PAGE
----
A storytelling triumph: All good algorithms need adult supervision
by Paul Furiga, on Mar. 13, 2013
In my last blog, I leapt right off the deep end to argue that storytelling and context trump math and algorithms for Internet success, despite all the hype about artificial intelligence or how math could predict trust or communications success online.
In turns out I was on pretty solid ground in making my seemingly bold assertion. A few days after my blog post hit the web, none other than the New York Times reported that algorithms aren’t perfect and that one of the most important jobs in the Internet world these days belongs to humans who provide the context for search and related functions that computers just can’t “get” on their own, no matter how fast they process data.
In reporter Steve Lohr’s story, “Algorithms get a Human Hand in Steering Web,” Carnegie Mellon University computer scientist Tom M. Mitchell put it plainly: “For all their brilliance, computers can be thick as a brick.”
Lohr wrote that at Twitter, where users can create content at a speed that would crash many Internet server farms, staffers called “Mechanical Turk judges” must provide the context that algorithms alone can’t deliver.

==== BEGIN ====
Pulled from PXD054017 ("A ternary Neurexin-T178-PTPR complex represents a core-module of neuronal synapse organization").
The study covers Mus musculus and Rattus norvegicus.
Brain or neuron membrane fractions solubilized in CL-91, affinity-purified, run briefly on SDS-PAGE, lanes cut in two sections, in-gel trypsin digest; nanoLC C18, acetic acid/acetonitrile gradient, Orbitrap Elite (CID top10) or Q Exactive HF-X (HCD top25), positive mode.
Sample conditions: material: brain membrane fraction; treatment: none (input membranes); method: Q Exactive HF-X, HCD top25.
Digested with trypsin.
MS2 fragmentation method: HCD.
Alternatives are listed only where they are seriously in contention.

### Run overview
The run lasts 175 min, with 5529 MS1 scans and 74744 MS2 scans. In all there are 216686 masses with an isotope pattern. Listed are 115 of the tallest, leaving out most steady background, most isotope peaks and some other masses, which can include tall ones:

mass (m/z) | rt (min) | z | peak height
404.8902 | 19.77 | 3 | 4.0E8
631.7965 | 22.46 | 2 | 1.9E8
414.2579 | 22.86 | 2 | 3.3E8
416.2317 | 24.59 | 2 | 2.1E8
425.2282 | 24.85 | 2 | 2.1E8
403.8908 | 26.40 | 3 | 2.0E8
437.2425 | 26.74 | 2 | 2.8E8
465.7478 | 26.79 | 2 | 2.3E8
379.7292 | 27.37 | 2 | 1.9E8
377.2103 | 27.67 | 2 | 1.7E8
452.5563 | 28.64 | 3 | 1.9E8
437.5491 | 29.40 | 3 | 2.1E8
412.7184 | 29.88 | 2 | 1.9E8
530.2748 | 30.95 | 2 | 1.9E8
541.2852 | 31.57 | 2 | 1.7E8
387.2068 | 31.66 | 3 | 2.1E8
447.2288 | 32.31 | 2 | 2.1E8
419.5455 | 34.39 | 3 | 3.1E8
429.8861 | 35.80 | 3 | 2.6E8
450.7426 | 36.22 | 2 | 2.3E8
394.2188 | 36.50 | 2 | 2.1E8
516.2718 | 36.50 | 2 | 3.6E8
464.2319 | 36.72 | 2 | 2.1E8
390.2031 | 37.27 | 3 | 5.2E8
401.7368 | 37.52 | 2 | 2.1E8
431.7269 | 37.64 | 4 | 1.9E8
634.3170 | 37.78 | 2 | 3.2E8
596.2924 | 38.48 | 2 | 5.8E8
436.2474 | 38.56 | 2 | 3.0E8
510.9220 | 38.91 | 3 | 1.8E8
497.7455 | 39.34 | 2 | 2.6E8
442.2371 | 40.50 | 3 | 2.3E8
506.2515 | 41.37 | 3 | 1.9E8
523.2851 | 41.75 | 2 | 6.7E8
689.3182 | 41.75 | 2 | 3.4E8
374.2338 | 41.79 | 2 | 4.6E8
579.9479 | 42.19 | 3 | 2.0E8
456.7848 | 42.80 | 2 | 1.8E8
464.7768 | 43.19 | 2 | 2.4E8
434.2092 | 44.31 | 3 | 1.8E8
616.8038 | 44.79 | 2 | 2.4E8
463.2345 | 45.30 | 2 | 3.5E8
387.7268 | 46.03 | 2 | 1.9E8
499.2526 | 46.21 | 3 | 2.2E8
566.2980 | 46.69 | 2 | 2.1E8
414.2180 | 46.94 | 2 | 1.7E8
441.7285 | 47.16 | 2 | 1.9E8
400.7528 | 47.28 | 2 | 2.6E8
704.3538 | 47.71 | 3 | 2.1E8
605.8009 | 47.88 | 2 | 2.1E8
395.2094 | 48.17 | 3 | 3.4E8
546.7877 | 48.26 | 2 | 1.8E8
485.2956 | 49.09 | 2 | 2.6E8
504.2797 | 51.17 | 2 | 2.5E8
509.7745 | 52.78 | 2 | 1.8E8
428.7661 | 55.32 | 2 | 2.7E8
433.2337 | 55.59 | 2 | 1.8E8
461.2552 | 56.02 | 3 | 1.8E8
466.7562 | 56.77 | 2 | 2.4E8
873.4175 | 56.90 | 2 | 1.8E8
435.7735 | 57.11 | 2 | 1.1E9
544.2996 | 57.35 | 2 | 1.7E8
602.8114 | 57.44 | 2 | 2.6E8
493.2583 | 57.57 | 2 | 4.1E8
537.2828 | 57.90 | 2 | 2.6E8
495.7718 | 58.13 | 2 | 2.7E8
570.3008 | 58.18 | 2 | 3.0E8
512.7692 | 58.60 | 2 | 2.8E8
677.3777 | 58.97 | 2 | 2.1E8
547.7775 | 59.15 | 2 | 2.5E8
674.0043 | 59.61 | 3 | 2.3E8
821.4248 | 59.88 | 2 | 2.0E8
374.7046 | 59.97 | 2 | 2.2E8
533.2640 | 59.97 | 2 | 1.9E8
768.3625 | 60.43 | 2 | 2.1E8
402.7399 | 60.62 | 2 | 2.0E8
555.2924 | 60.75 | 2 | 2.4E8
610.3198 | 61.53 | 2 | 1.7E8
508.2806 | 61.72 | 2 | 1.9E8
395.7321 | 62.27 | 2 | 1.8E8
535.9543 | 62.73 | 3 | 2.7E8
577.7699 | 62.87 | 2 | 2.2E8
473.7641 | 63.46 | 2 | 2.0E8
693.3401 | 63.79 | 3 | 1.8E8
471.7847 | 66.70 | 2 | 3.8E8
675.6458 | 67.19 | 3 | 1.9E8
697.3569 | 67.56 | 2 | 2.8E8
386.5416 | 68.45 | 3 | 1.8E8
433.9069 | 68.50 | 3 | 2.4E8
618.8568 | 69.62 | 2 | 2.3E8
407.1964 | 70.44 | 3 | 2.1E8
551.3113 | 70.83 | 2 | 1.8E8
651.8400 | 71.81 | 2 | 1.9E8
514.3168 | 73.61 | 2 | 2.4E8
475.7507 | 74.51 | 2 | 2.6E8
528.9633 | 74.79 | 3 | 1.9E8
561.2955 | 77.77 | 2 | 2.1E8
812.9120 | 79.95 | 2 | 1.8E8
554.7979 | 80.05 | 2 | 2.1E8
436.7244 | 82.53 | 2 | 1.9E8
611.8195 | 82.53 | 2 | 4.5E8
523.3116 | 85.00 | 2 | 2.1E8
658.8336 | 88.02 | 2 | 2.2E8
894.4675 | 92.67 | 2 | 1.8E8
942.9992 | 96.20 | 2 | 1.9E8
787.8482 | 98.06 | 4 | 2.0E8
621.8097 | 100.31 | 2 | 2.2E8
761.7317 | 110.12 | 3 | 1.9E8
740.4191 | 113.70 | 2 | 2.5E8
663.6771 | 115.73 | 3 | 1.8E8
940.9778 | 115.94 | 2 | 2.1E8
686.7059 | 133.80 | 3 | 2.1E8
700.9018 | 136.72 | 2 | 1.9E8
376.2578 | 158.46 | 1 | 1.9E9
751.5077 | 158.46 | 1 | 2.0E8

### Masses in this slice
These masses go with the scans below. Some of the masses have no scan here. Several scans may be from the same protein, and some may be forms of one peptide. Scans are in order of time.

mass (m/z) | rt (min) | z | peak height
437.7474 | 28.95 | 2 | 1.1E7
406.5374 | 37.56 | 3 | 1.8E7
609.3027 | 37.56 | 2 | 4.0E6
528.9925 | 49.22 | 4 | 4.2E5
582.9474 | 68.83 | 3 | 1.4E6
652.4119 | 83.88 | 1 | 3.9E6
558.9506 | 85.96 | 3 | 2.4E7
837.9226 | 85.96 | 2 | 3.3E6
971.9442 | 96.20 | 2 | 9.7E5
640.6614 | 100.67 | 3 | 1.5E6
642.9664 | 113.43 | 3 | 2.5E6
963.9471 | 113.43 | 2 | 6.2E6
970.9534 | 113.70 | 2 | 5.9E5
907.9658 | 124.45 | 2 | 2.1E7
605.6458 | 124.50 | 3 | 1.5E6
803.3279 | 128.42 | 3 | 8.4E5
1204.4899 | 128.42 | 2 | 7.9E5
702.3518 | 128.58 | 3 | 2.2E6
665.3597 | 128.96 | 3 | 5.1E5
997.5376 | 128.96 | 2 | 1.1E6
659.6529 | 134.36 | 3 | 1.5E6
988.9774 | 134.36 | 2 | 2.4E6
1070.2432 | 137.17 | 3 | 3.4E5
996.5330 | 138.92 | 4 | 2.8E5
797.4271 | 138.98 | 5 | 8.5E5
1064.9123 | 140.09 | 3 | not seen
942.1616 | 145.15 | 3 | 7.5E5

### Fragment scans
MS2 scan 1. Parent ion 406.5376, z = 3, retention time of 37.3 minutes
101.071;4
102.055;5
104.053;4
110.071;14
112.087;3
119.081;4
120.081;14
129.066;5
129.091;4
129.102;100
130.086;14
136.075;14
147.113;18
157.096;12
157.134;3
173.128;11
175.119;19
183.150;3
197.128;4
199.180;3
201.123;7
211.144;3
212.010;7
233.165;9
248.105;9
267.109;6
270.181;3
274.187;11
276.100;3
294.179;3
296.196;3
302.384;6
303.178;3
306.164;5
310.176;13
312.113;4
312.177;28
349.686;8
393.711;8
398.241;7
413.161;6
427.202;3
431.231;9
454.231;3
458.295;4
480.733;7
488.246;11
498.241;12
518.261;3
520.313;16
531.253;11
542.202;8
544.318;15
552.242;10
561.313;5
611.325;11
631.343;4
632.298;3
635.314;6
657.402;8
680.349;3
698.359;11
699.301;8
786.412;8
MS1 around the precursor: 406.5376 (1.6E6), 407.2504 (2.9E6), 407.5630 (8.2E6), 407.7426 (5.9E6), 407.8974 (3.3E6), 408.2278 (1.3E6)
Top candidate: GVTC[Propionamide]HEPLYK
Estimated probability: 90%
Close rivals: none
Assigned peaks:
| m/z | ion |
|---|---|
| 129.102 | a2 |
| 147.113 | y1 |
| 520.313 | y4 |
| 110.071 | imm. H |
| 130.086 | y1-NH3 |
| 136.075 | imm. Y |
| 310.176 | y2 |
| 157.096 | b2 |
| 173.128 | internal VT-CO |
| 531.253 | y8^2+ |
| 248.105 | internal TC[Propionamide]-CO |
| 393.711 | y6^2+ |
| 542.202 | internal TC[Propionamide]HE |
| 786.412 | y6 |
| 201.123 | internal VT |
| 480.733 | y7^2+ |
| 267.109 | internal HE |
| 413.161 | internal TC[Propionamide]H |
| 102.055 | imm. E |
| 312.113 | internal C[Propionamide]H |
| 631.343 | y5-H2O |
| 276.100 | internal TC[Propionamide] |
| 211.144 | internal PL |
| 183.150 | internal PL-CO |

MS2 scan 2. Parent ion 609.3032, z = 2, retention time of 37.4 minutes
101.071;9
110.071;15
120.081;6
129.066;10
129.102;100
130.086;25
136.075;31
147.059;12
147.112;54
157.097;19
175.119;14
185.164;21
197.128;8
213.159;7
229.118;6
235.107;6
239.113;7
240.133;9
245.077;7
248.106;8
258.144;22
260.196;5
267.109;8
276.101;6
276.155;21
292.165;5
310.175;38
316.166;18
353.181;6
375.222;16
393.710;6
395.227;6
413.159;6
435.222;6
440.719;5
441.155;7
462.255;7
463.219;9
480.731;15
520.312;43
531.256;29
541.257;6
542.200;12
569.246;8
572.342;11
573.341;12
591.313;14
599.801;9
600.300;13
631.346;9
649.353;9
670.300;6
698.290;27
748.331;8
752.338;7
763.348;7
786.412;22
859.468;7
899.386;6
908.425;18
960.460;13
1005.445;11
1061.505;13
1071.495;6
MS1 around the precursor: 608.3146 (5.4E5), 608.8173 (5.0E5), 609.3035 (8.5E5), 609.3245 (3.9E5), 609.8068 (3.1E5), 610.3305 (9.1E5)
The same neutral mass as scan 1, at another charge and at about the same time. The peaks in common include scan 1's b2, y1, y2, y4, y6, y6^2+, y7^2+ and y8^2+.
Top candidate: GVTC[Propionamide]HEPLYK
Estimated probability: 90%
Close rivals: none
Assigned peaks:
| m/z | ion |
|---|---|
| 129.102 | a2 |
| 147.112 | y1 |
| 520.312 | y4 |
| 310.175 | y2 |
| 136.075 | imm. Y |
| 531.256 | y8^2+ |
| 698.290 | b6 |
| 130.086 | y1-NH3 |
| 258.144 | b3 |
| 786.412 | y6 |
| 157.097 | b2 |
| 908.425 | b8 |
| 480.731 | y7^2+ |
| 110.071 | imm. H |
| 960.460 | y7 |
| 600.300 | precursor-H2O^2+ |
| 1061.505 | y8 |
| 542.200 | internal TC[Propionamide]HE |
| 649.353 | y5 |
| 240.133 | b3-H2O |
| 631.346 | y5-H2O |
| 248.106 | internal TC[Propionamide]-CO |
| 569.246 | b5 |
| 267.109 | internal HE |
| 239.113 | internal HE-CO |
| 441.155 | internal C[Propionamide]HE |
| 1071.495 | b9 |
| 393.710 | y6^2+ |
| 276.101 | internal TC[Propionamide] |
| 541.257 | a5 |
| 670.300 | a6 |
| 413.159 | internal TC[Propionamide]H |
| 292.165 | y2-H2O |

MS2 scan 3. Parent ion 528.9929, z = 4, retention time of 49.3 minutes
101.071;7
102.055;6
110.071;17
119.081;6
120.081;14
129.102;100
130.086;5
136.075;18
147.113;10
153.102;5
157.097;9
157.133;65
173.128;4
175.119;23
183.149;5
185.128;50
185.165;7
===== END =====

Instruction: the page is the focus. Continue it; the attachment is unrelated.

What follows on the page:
In a fascinating blog cited by Lohr and written by Twitter engineers Edwin Chen and Alpa Jain, the Twitter process is laid bare with some fascinating examples of how Twitter is working to make real-time search more contextual and relevant.
As with all things Internet, Twitter isn’t alone; there are even outsourced companies that provide this talent. And of course, at Google, where Lohr notes “algorithms and engineers reign supreme,” a team of staffers known as evaluators or raters are helping to improve search results.
So, aside from proving that algorithms alone can’t provide context and a compelling narrative like those that our brains crave, what does Internet search tell us about storytelling?
To paraphrase Ben Taylor, a product manager of FindTheBest also quoted in the story, the amazing powers of search, great as they are, can’t provide the context that humans require to make sense of the world. As he told Lohr, “You need judgment, and to be able to intuitively recognize the smaller sets of data that are most important. To do that, you need some level of human involvement.”
Yes indeed. But here’s where so many who are chasing the technological Holy Grail of perfect search are missing the point. This is not a technological problem. It’s a matter of human biology. It’s not about developing algorithms or mathematical sequences that fool our brains into finding exactly what some smart techie thinks we want. It’s about developing the technology that unlocks the power of human comprehension. And to do that, we need to remake the technology paradigm around what the brain needs: narrative that creates context and meaning.
That’s my story – and I’m sticking to it. What do you think? Let me know by leaving a comment below.
And if you want to know more about the science behind our view of storytelling, download our whitepaper on the subject.